In The Problem of Pain, C. S. Lewis brings all of his philosophical and critical skill to bear in responding to this classic contra Deum claim: “If God were good, He would wish to make his creatures perfectly happy, and if God were almighty, he would be able to do what he wished. But the creatures are not happy. Therefore God lacks either goodness, or power, or both.” This assertion, Lewis says, “is the problem of pain in its simplest form.”
His response, while deeply thoughtful and eloquently expressed, is far from simple. In successive short yet profound chapters, Lewis proceeds not so much to answer the question, but to break it down into key elements; clarify the meaning, logical suppositions, and inferences in each; and engage the reader’s mind with the necessary and consequential implications that emerge from the exercise. What does it really mean to speak of Divine Omnipotence? How are we to understand Divine Goodness? How and when do Human Wickedness and the Fall of Man figure into things?
What lies at the center of the question, Lewis points out, is the way we understand the nature of God’s love for His creation. “The problem of reconciling human suffering with the existence of a God who loves is only insoluble so long as we attach a trivial meaning to the word, ‘love,’ and look on things as if man were the centre of them. Man is not the centre. God does not exist for the sake of man. Man does not exist for his own sake.” We approach the problem of pain with a flawed assumption that our personal happiness and satisfaction in life should be the primary concern of our “loving” God. Like spoiled children, we crave indulgence when we need discipline. We expect to receive all we want without considering what we really need. We assert our right to be free from all restrains while forsaking any sense of personal responsibility. “To ask that God’s love should be content with us as we are,” Lewis asserts, “is to ask that God should cease to be God.”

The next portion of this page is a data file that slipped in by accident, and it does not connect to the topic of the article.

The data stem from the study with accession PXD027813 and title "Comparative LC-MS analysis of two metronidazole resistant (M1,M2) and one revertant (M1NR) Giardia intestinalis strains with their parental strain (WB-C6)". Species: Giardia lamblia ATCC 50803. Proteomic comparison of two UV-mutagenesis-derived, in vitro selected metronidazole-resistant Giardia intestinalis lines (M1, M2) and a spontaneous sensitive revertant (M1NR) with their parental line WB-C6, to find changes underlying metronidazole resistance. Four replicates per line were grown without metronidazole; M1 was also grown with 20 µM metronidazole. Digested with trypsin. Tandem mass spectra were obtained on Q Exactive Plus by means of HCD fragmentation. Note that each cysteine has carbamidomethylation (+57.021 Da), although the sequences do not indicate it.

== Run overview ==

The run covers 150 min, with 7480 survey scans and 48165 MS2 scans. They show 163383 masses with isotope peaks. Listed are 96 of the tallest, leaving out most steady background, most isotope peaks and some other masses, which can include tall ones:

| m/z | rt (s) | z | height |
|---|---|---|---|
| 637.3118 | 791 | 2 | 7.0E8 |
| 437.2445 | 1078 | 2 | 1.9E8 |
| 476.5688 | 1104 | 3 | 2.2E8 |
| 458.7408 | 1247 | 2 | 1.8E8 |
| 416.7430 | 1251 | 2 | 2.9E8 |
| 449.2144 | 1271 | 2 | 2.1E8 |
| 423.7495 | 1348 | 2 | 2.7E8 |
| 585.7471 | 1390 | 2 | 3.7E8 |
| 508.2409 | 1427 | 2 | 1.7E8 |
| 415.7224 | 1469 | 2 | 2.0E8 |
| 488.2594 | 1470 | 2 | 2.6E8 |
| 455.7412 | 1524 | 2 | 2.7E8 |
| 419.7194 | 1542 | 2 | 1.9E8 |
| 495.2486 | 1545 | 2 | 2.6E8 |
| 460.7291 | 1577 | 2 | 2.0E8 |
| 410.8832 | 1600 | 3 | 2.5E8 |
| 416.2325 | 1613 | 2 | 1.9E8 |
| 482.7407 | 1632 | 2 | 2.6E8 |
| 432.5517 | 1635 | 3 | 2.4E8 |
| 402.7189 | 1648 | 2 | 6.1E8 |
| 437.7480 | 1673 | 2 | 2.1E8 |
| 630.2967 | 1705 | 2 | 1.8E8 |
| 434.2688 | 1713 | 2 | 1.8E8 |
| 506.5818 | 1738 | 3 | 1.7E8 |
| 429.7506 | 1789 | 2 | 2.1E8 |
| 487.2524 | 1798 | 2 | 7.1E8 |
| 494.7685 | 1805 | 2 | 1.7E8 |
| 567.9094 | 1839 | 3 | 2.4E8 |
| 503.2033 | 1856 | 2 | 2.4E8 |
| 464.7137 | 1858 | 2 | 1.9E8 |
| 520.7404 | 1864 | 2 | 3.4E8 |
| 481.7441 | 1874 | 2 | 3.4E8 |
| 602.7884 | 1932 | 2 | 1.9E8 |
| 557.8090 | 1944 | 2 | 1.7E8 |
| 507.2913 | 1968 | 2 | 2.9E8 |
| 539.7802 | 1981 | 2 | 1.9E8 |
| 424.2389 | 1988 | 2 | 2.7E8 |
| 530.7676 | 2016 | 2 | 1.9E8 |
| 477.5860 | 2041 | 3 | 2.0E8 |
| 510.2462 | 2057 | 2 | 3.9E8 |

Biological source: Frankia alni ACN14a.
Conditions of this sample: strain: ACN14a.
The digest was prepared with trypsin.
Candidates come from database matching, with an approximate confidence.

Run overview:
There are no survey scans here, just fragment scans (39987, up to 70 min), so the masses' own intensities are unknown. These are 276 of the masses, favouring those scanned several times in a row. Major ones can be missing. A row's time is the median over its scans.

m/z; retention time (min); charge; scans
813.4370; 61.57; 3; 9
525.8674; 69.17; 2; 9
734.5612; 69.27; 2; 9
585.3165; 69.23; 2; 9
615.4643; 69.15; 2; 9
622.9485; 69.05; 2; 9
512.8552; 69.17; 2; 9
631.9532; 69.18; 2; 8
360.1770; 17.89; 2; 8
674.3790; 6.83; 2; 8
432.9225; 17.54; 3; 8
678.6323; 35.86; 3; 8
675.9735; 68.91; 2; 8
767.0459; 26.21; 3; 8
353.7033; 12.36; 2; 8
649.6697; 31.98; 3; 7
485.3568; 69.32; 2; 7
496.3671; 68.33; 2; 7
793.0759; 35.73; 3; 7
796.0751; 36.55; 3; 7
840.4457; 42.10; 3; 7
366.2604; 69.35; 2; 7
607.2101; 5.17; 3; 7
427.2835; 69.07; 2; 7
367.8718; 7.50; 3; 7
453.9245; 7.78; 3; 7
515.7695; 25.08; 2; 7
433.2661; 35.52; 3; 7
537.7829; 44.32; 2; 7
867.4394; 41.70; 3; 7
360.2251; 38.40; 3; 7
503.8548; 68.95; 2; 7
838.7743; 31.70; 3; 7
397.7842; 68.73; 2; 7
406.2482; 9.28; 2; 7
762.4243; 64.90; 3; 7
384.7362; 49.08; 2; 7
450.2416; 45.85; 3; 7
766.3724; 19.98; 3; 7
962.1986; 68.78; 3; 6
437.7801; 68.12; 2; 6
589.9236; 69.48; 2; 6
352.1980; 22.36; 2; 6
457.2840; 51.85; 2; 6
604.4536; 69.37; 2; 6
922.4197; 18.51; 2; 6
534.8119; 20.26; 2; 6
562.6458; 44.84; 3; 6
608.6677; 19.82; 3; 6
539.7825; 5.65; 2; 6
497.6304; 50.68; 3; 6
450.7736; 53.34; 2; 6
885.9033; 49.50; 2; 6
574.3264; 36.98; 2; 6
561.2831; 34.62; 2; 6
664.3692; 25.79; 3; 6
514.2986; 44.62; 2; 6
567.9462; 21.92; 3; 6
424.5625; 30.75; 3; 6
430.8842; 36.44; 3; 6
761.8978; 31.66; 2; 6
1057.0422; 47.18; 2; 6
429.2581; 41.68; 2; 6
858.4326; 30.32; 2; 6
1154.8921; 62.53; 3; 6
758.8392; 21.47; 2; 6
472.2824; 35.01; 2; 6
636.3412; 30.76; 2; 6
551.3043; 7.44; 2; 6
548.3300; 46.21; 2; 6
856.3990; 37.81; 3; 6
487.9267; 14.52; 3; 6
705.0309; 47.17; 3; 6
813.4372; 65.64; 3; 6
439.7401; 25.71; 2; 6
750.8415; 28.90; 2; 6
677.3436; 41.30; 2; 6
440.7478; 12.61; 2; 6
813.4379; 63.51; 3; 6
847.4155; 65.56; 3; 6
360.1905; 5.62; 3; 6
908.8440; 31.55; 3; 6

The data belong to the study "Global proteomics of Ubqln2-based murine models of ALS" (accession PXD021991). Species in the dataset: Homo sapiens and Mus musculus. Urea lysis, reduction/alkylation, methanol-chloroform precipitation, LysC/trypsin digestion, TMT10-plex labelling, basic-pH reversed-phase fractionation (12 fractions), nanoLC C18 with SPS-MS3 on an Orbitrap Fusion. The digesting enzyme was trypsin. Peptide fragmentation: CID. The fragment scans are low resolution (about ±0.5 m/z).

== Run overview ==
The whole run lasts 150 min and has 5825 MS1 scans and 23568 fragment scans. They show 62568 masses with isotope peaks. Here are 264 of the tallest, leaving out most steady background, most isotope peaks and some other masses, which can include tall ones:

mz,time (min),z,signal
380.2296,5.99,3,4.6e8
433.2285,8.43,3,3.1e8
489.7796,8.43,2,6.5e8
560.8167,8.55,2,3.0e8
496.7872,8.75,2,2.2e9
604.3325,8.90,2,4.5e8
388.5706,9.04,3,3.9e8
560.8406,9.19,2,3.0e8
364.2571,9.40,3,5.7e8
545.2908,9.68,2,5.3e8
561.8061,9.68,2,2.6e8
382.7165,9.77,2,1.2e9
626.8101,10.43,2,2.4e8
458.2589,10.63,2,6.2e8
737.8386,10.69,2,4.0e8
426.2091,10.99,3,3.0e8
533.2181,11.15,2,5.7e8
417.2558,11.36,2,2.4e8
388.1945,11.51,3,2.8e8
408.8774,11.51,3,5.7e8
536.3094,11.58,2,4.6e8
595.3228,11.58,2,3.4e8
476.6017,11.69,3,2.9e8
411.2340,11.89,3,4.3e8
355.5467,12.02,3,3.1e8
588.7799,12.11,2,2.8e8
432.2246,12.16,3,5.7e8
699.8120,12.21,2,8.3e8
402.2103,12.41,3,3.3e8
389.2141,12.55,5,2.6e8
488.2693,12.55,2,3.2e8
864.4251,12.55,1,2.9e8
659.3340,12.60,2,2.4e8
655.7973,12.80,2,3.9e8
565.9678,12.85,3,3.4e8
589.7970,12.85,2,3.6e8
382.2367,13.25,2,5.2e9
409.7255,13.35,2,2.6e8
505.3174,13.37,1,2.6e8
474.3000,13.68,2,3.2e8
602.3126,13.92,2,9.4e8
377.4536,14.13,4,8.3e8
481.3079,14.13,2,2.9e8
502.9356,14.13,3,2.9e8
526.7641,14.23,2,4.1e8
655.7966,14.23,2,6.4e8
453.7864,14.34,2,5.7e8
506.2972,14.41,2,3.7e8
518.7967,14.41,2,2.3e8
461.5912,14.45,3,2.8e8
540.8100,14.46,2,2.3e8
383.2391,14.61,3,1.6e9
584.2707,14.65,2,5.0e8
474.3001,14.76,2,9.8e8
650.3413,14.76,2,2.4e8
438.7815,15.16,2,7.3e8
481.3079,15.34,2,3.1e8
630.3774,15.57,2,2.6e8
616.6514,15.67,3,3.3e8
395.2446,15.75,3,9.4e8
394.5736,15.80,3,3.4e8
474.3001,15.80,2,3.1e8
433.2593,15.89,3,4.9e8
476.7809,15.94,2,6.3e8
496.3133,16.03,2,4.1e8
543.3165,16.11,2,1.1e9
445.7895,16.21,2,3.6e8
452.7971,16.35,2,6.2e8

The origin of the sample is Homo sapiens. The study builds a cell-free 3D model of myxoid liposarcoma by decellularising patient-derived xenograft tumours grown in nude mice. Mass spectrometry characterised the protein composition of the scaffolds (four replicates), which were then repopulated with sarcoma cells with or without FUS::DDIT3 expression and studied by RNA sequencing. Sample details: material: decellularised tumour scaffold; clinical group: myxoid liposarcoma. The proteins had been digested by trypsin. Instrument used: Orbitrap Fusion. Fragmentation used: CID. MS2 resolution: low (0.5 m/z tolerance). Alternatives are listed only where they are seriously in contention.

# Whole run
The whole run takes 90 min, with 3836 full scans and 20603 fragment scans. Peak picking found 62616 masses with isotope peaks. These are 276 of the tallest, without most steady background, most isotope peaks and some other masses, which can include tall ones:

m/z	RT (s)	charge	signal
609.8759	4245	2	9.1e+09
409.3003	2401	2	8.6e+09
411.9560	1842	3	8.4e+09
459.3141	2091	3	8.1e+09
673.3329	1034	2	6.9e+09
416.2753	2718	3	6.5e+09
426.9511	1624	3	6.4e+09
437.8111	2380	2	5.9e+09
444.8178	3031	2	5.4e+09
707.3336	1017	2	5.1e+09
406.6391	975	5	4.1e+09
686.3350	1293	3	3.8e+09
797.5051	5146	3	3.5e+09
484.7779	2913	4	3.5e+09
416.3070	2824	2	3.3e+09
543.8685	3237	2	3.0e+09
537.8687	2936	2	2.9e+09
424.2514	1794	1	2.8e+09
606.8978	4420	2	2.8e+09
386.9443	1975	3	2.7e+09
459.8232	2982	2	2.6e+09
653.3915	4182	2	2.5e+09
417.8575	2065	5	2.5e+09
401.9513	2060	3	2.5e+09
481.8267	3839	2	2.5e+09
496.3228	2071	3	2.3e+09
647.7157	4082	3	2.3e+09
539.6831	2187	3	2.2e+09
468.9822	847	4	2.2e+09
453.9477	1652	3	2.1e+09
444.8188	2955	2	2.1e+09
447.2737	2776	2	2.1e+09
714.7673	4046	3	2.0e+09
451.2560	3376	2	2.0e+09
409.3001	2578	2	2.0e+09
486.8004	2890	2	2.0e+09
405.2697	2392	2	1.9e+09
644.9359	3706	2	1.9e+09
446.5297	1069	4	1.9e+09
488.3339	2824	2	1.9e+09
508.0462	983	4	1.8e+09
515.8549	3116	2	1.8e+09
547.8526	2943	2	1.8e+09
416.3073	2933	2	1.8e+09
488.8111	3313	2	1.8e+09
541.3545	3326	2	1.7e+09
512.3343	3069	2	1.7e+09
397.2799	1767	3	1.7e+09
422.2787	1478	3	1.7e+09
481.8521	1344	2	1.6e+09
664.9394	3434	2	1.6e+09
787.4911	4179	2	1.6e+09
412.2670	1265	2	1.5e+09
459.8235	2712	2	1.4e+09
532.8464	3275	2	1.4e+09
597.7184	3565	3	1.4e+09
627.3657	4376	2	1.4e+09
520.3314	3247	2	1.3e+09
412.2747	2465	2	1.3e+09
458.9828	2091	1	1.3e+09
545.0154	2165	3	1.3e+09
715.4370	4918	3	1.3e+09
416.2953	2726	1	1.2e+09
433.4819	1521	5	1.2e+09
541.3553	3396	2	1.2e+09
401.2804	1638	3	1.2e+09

How can “The Good God” not have our ultimate happiness and absolute well-being as the focus of His love for us? Perhaps He does, and it is our own conceptions of what it means to be happy and well and fulfilled and satisfied which are skewed. But if this were true, then we would be required to submit ourselves to a measure outside of ourselves in order to “right” our perspective. Our resistance (or refusal) to do so is rooted in the same disobedience that produced the Fall of Man: we wish to be “our own” and to exist for “ourselves.” “From the moment a creature becomes aware of God as God and of itself as self,” Lewis writes, “the terrible alternative of choosing God or self for the centre is opened to it.” To choose self as the center is the “basic sin behind all particular sins,” and we are “either committing it, or about to commit it, or repenting it” every day of our lives.
But suppose we rightly choose to submit, rightly place ourselves in relation to Him, and rightly align our sense of goodness and love and happiness as He teaches us? And what if, even though we do so, our beloved falls ill and dies? How does one whose mind was able to so insightfully reflect upon (and even make sense of) “the problem of pain” react when the “problem” becomes personal? Lewis shows us with brutal honesty in A Grief Observed. After his wife’s death, Lewis observes,
I can believe He [is a Good God] when I think of my own suffering. It is harder when I think of hers. What is grief compared with physical pain? Whatever fools may say, the body can suffer twenty times more than the mind. The mind has some power of evasion.
In this painfully intimate little book, Lewis offers no answers beyond faithful obedience to what one knows despite what one so viscerally feels. Near the end, he simply states, “We cannot understand.” Is our ability to understand God, in such times, “an act of intelligence or of love? That,” Lewis concludes, “is probably another of the nonsense questions.”